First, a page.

Progress in Bhutan has yet to reach the whole nation. Many people in remote regions of this small country still have barely enough to live on. Helvetas is helping to overcome rural poverty in Bhutan through a project to improve agriculture and develop markets.
Within the space of only 10 years, Bhutan has succeeded in shrinking its poverty rate from 25% to 2%. And yet little has changed in certain regions. The villages here look the same as they did fifty years ago, and the villagers have been working the land the same way for generations. In Zhemgang and Sarpang, for example, districts along the Indian border that until recently were cut off from the rest of the modernizing country, 45% of all households are poor or very poor. Helvetas helps fight rural poverty here through an agricultural project.
Mobile telephony and new roads have brought these two districts closer to modern Bhutan. Their farms now have a wider range of marketing channels for their produce. But they have to adapt their production to a more demanding market. Every year, with Helvetas’ support, 1,000 of the poorest farming families are improving their production of traditional commercial products such as oranges, ginger, cardamom, butter and cheese.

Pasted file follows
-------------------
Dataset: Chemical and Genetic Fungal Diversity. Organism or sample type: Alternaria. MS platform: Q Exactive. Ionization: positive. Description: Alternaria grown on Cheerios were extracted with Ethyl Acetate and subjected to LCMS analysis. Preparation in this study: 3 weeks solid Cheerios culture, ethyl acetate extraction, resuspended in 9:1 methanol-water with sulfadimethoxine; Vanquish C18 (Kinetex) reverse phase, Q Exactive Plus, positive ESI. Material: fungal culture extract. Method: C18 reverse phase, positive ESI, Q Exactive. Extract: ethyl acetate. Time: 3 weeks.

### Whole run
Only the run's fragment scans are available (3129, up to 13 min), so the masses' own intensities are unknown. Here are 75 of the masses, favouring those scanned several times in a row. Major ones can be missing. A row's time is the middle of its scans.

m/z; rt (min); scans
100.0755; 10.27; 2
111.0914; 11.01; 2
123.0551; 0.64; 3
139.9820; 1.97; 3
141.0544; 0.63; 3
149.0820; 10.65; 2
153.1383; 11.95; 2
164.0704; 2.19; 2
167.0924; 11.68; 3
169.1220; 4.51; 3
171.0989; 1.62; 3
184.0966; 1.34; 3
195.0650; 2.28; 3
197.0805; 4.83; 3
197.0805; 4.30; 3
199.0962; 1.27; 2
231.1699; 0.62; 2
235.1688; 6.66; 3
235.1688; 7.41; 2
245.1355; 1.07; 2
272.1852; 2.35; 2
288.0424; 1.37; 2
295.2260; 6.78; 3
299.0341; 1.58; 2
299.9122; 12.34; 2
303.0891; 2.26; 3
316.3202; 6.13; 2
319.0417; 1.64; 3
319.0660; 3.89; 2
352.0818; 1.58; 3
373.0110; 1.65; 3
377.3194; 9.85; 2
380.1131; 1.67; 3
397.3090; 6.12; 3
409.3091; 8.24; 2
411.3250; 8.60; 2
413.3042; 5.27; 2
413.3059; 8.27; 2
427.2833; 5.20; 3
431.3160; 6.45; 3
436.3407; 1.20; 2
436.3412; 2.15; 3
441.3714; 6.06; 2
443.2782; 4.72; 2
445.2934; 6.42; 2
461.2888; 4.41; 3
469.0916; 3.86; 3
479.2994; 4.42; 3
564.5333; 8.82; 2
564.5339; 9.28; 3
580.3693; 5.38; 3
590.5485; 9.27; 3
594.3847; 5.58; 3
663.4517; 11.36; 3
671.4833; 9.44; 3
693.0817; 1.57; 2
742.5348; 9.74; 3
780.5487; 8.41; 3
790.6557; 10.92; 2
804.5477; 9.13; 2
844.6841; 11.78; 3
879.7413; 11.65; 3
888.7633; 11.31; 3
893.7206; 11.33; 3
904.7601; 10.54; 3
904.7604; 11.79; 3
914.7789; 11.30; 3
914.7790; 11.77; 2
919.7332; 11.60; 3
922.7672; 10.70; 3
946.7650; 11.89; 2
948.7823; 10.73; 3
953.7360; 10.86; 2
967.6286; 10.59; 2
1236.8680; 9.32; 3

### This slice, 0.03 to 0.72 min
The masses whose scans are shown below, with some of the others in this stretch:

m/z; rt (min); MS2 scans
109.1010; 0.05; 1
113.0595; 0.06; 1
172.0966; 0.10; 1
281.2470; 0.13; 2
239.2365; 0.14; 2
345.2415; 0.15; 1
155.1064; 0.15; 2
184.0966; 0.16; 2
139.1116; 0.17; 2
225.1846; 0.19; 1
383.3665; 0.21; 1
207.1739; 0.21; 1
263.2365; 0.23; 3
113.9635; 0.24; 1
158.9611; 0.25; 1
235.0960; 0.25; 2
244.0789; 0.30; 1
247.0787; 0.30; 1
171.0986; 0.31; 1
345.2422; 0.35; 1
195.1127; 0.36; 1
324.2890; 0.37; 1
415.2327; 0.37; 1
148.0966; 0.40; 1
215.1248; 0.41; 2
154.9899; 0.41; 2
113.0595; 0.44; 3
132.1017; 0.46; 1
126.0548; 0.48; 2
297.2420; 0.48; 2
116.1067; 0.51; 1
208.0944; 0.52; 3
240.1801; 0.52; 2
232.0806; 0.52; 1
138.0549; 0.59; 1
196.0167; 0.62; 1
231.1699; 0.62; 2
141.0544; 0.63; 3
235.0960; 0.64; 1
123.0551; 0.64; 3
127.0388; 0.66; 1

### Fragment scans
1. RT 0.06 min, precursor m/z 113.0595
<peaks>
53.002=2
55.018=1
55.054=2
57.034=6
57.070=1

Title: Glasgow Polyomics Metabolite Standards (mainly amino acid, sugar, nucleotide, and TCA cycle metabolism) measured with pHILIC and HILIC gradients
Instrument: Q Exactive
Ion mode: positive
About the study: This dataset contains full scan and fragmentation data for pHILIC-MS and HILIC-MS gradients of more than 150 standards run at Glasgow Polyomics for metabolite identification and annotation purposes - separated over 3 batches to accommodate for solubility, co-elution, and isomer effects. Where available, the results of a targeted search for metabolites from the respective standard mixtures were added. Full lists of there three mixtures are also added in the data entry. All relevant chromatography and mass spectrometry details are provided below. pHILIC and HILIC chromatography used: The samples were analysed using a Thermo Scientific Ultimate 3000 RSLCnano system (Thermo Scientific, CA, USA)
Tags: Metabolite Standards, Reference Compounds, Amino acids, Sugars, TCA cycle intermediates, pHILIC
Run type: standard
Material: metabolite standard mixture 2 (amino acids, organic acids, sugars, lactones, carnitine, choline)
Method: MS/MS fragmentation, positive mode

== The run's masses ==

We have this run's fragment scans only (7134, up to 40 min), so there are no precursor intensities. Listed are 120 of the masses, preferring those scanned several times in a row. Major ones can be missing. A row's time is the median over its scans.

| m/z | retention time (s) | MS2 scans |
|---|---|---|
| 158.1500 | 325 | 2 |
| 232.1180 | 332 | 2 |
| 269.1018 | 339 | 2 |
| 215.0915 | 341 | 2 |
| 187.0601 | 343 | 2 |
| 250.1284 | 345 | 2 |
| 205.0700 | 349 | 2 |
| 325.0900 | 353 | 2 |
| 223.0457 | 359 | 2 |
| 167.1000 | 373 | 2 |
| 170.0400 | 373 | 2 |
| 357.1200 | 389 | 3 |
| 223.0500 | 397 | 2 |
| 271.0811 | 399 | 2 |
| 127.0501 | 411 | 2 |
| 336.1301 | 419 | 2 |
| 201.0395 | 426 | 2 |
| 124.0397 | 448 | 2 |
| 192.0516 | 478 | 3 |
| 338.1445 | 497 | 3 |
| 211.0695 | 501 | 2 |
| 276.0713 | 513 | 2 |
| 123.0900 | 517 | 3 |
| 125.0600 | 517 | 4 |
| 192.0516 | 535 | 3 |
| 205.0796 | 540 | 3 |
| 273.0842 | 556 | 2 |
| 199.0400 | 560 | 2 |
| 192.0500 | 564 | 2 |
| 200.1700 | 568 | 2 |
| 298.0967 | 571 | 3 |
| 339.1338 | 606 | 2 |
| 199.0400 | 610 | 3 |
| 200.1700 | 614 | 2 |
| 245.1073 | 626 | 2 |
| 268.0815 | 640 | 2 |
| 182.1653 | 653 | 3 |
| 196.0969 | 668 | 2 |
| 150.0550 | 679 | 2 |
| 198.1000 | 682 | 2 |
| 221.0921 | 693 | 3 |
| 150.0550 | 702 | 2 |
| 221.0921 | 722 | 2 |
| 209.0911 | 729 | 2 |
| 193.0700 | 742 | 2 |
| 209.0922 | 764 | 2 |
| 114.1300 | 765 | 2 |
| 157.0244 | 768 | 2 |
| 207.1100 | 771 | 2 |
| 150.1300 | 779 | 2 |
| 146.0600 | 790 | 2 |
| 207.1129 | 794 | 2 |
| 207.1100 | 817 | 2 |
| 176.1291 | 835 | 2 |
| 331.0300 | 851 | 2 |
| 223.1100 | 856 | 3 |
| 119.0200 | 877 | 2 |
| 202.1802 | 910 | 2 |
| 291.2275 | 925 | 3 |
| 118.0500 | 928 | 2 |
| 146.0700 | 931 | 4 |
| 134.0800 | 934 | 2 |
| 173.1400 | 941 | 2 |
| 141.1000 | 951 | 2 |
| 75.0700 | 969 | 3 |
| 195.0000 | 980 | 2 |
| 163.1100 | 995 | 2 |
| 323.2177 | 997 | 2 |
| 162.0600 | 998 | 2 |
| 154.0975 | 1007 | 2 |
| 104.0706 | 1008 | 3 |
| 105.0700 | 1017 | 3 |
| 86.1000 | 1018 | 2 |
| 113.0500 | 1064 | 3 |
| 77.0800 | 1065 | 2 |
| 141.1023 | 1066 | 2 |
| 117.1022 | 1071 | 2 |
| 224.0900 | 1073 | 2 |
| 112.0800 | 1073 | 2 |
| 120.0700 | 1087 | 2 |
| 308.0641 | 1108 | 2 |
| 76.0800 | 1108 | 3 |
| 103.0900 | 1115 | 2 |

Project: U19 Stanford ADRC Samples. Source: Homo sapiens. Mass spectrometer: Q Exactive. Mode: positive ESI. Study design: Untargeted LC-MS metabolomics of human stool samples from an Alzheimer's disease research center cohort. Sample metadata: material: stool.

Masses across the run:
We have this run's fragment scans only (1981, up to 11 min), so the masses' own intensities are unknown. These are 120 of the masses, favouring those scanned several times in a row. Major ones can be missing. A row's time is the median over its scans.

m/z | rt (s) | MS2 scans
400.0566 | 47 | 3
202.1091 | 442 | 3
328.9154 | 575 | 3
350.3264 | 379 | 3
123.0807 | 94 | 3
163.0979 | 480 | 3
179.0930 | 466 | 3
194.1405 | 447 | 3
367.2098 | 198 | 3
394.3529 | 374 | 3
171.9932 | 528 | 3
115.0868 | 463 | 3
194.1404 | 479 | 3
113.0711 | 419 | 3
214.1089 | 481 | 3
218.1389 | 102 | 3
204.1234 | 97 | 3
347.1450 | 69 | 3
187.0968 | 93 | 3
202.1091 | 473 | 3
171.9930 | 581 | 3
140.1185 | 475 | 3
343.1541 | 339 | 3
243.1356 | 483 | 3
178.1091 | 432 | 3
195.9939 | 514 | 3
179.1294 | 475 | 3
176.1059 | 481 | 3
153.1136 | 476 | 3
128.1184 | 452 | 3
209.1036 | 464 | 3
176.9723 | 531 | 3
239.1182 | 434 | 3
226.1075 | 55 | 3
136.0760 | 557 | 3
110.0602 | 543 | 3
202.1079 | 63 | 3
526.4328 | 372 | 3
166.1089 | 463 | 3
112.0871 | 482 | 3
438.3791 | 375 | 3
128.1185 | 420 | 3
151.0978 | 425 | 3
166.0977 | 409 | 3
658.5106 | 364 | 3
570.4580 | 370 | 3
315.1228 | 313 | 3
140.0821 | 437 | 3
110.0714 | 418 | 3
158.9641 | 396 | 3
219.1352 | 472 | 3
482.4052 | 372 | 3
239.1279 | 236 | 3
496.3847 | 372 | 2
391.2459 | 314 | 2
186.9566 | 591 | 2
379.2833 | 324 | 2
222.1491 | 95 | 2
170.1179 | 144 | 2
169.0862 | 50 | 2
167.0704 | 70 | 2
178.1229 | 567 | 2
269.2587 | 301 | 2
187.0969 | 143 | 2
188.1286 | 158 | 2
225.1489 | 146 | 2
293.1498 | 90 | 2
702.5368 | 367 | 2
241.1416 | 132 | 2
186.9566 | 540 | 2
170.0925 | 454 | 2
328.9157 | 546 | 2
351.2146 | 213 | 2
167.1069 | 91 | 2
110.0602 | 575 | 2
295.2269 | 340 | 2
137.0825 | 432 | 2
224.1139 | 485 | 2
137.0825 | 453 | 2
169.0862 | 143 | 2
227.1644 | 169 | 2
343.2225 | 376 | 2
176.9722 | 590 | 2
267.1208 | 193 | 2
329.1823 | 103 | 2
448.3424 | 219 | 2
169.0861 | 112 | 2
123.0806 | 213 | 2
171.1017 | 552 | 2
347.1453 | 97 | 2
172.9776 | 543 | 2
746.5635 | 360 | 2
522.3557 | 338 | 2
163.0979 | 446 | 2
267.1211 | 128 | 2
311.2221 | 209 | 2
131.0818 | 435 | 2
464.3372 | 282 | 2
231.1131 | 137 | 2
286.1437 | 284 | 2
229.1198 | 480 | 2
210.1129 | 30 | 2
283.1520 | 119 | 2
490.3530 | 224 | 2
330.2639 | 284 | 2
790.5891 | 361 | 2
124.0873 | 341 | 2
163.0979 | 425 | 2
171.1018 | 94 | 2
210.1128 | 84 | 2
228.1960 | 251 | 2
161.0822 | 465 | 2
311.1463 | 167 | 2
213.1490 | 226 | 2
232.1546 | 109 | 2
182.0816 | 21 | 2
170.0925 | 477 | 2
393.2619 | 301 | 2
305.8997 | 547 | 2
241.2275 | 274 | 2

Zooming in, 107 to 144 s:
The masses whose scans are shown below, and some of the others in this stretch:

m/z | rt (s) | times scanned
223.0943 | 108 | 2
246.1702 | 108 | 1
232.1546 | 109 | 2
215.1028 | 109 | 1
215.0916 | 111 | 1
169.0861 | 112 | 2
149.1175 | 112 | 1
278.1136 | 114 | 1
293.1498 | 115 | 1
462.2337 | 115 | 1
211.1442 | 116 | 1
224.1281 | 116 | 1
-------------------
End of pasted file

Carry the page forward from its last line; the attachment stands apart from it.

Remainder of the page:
The farmers are forming collectives to pool their forces, running small warehouses jointly and taking charge of local infrastructure, e.g. for simple agricultural roads. They take courses in making the most of market mechanisms. Now that they are organized, they are acquiring more leverage in the new marketing chains and working with traders and carriers to improve their sales. In a word, the farmers’ cooperatives help farming families break out of isolated subsistence farming and into market-oriented production. In particular, we support women actively seeking jobs in the governing bodies of these communities.
Because the state intervenes heavily in economic development with its five-year plans, local and regional officials are invited to closely observe and follow this Helvetas project so as to ensure that sound economic approaches spread beyond the poorest households of the Zhemgang and Sarpang districts to other disadvantaged parts of the country.